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Professors’ Adventures Outside of the Classroom

While some of us might have taken time to catch up on sleep, others decided to take photography tours around Latin America. From researching women in television, to studying barnacles in the sea, these professors have quite the stories to tell from their time off of school, and they’re putting all of us to shame.

Walter Cho

Biology professor Walter Cho went on a three-week research cruise aboard the R/V Falkor in November to study volcanoes around the kingdom of Tonga in the South Pacific Ocean. Cho, the only biologist on the cruise, centered his studies on what kinds of animals live in those areas and their relation to volcanic eruptions and the specific chemical environment. Cho and the other researchers on the vessel collected thousands of individual samples of shrimp, crabs, snails, barnacles and other small sea creatures that thrive in the deep sea environment.

“The barnacles almost looked like fields of flowers,” said Cho. “It was just astounding. We can see, in these unique communities, the complexities of life and the amount of detail that God has put into the creation of the world.”

Cho’s favorite part of the cruise was getting to work with a passionate, specialized team of chemists and geologists to research this highly unique cluster of volcanoes.

“This is cutting edge stuff,” said Cho. “It lets us know more about the world in these areas that have not been explored before and that you can’t see.”

Cho’s research cruise was not a sabbatical, so he continued to work with his students while he was away, and continues to include students in his ongoing research of these and other environments he studies.

“It’s a world of such depth and uniqueness of beauty,” said Cho. “If I have a personal connection to it, it makes it easier for students to connect. I think research is really important because it informs our teaching. As teachers, it gives us greater depth of understanding so that we can better communicate and try to help our students as well.”

Linda Beail

Political science professor Linda Beail worked on two research projects about women and girls in media during her sabbatical last semester. One project focused on the rise of political women in television—on all kinds of shows, including crime, drama, comedy, superhero and fantasy—where women are overtly in politics.

Beail dedicated a lot of her sabbatical to working on a book with a colleague on the topic

“Thinking about women in power, there’s no easy way to think about that,” said Beail. “I actually really like that because I think its like real life. We need fully 3D women who are loving and warm and nurturing and generous but also can be angry. We need all of that the same way we need it in male protagonists. We need to see them as fully human.”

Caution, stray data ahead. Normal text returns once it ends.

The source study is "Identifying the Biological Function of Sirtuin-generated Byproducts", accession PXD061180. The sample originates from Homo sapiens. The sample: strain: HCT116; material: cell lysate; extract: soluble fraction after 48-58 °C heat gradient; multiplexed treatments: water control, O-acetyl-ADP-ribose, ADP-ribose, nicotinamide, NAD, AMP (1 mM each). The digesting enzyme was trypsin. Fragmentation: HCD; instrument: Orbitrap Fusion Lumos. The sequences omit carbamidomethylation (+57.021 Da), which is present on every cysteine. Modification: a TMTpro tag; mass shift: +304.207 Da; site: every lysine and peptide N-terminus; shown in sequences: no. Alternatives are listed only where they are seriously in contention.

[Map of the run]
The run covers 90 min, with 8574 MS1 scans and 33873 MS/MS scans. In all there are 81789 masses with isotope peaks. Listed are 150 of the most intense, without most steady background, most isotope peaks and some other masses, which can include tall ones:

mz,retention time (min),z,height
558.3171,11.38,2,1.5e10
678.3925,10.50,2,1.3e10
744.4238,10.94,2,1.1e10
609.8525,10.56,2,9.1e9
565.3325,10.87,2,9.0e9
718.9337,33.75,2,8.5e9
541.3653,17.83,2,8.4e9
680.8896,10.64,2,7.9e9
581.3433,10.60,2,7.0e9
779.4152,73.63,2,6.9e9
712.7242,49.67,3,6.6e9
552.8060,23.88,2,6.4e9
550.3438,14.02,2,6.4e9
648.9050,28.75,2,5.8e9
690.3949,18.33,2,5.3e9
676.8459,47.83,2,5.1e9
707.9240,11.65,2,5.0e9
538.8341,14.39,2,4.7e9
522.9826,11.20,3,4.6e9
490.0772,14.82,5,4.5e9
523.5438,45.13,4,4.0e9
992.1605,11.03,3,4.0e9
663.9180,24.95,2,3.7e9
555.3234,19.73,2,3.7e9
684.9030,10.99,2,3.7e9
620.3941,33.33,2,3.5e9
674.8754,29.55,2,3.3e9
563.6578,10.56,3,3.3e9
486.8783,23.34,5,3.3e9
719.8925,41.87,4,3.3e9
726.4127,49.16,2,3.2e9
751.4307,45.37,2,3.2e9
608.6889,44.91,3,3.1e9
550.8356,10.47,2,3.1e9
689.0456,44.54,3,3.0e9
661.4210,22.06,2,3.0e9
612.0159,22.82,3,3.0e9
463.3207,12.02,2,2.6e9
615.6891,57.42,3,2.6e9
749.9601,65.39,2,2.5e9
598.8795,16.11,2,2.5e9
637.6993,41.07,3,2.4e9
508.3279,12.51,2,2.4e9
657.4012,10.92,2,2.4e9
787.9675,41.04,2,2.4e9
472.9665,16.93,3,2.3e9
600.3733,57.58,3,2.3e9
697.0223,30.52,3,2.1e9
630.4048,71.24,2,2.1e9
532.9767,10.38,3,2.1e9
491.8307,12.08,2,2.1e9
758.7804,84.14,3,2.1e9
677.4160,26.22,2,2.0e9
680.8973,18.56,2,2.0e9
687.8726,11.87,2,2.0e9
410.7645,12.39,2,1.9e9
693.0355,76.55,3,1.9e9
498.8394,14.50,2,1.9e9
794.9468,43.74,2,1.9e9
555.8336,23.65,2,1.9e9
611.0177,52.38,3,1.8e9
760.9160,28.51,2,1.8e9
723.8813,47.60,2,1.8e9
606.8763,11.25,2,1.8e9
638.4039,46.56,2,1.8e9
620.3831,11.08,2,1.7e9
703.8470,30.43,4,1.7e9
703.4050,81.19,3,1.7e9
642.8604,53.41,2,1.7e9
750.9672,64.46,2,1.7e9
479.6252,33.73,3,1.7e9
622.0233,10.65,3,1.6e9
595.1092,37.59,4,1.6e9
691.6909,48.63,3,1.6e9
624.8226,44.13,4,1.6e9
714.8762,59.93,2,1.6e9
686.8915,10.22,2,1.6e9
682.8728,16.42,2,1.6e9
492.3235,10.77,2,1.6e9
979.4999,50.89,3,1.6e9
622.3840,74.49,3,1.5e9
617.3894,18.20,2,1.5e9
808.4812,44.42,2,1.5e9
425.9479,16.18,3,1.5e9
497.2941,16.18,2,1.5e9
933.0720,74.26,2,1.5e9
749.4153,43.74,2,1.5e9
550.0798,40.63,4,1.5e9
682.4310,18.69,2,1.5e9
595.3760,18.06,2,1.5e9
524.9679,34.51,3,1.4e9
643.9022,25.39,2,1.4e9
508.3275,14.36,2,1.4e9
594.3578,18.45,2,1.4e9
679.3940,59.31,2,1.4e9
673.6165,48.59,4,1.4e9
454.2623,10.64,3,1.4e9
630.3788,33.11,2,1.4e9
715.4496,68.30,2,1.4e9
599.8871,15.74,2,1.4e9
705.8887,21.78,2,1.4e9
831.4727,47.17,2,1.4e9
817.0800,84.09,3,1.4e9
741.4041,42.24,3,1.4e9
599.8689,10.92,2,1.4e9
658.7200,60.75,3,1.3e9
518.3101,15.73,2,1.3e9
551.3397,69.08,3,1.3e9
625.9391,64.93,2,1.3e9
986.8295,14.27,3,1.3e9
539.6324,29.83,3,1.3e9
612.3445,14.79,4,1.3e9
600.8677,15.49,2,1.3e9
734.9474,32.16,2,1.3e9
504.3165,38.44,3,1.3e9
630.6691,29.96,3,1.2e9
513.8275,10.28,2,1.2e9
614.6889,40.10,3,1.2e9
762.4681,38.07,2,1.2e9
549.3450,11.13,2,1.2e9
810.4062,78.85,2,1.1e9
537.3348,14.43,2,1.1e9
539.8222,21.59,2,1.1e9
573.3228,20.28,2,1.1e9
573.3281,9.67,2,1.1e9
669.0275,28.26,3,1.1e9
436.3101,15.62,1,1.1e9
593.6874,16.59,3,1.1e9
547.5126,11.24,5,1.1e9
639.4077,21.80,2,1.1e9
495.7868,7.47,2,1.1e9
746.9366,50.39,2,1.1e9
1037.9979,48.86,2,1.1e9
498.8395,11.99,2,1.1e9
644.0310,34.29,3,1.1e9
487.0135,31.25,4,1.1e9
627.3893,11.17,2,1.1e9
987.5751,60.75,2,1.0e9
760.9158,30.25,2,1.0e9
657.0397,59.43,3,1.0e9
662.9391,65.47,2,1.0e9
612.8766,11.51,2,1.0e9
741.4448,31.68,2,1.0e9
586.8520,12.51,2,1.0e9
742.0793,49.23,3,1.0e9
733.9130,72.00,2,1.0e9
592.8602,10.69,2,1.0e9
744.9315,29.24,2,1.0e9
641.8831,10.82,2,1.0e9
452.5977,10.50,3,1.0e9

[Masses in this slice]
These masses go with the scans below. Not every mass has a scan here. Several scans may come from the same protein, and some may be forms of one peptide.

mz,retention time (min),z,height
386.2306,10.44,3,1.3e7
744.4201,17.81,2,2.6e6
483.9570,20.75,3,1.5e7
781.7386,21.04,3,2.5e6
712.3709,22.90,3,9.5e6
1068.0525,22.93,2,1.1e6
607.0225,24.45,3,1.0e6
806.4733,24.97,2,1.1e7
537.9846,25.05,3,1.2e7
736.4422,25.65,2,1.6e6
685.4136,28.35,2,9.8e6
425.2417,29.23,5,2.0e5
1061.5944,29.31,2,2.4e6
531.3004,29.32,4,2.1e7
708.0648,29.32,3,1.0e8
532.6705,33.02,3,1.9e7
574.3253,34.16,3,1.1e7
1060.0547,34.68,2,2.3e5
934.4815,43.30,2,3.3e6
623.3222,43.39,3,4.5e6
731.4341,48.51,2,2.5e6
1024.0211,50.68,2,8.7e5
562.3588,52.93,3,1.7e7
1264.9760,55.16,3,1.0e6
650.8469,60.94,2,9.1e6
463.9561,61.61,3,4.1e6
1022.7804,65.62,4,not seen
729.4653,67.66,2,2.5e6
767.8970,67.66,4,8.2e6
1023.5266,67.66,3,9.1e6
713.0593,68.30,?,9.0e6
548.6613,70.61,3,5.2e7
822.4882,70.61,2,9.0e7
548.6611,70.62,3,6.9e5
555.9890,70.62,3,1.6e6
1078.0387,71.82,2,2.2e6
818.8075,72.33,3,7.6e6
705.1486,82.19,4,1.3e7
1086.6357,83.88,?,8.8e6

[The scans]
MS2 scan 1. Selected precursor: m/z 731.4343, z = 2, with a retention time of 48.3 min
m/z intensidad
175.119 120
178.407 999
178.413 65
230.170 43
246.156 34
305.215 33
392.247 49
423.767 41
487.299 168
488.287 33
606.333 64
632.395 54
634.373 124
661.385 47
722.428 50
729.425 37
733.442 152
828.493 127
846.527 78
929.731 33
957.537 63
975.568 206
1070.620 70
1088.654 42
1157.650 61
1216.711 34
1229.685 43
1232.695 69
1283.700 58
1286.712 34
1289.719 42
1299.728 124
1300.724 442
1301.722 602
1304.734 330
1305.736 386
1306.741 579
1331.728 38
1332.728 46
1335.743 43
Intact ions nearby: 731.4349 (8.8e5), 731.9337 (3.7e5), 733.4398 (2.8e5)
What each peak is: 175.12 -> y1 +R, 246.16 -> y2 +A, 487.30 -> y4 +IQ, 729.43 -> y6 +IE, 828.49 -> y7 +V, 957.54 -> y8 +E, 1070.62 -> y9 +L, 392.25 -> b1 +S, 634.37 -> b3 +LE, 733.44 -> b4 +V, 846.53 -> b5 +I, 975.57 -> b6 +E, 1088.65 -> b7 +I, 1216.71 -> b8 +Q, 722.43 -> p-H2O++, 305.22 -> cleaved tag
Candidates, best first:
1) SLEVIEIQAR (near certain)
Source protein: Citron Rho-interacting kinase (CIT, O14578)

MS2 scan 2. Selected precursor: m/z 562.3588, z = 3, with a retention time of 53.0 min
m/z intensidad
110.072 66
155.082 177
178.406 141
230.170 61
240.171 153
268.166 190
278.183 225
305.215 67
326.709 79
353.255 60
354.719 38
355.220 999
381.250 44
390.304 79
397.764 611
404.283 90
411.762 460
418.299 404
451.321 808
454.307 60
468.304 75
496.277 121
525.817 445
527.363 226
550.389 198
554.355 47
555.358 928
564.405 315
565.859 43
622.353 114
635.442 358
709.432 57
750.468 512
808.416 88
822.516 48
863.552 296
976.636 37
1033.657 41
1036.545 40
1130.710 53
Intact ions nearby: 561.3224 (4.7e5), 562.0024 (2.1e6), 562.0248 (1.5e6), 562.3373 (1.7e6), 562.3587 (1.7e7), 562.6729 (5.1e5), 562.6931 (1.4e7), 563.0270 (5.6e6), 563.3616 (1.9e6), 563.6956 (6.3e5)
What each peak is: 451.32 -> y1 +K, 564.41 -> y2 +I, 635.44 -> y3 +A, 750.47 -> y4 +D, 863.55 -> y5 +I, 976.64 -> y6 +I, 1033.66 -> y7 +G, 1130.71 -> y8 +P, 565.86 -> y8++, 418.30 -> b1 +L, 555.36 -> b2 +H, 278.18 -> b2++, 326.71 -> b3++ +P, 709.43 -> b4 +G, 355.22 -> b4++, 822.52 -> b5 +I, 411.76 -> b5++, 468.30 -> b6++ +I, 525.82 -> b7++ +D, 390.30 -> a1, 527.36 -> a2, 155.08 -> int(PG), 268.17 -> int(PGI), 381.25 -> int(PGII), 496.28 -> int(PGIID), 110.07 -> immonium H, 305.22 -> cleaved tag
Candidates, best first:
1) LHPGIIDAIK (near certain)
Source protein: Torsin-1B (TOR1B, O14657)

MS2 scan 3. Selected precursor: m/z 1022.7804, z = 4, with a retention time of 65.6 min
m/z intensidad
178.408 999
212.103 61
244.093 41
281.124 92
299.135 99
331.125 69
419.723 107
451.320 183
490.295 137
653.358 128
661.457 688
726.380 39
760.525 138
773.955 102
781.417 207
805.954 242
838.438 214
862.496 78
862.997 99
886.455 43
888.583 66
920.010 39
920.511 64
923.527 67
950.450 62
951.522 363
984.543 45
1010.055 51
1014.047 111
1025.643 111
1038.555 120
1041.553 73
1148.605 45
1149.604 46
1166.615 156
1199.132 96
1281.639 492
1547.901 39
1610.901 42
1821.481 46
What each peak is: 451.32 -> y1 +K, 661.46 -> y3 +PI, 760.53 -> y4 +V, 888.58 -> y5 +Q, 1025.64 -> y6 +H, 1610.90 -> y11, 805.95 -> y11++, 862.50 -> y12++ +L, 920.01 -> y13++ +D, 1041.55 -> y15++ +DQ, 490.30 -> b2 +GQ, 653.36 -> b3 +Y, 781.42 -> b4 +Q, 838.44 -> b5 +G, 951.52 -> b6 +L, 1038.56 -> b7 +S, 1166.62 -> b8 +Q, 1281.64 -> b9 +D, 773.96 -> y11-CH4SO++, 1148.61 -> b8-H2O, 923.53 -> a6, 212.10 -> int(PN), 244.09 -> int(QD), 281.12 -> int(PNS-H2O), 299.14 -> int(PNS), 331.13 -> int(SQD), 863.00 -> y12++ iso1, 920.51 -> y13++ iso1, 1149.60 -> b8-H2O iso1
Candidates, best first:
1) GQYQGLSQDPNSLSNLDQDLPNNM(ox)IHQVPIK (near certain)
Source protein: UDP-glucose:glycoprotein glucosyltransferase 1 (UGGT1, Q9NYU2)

Beail’s other research project focuses on the portrayal of girlhood on Disney Channel.

“It’s not something I’ve studied directly before,” said Beail. “But it has exploded in the last 15 to 20 years. You can’t just study women, you have to study girls and the construction of girlhood. I’m really excited about that.”

Beail also traveled to London and Paris. While in London, she spent a great deal of time visiting the Museum of London’s women’s suffrage exhibit.

“It’s really nice of the University to give profs that time to breathe and really dig into reading and research,” said Beail. “I am very grateful and had an amazing time.”

Scott Bennett

Spanish professor Scott Bennett titled his sabbatical project Documenting Latin America: Essential Themes Through Photography and Reflection. He spent the spring of 2017 in Guatemala, Costa Rica, Brazil and Mexico taking photographs focusing on urbanization, immigration, festivals, celebrations, coffee culture and soccer. Bennett immersed himself in these cultures through writing, reading and interviewing people.

“The best part was actually meeting people and learning more about their specific realities and struggles,” said Bennett via email. “This definitely helped with photography, especially portraits and being in neighborhoods that were potentially dangerous. What makes Latin America so beautiful and rich, in spite of some difficulties, are its people.”

Bennett shares his photographs and experiences with his Spanish classes to encourage travel and “break down stereotypes.”

“So many people form opinions about people groups and places without ever visiting,” said Bennett. “The best way to learn about other cultures is to travel and I would love to keep that dialogue going.”

One of Bennett’s photographs from his time in Brazil was featured in a gallery in New York City. The photograph was sold for $500, and the proceeds went to organizations 100cameras and CoFondation.

Bennett’s Instagram page (@scottmbennett) and special hashtag #documentinglatinamerica2017 feature pictures he took while traveling Latin America.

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Cassidy Klein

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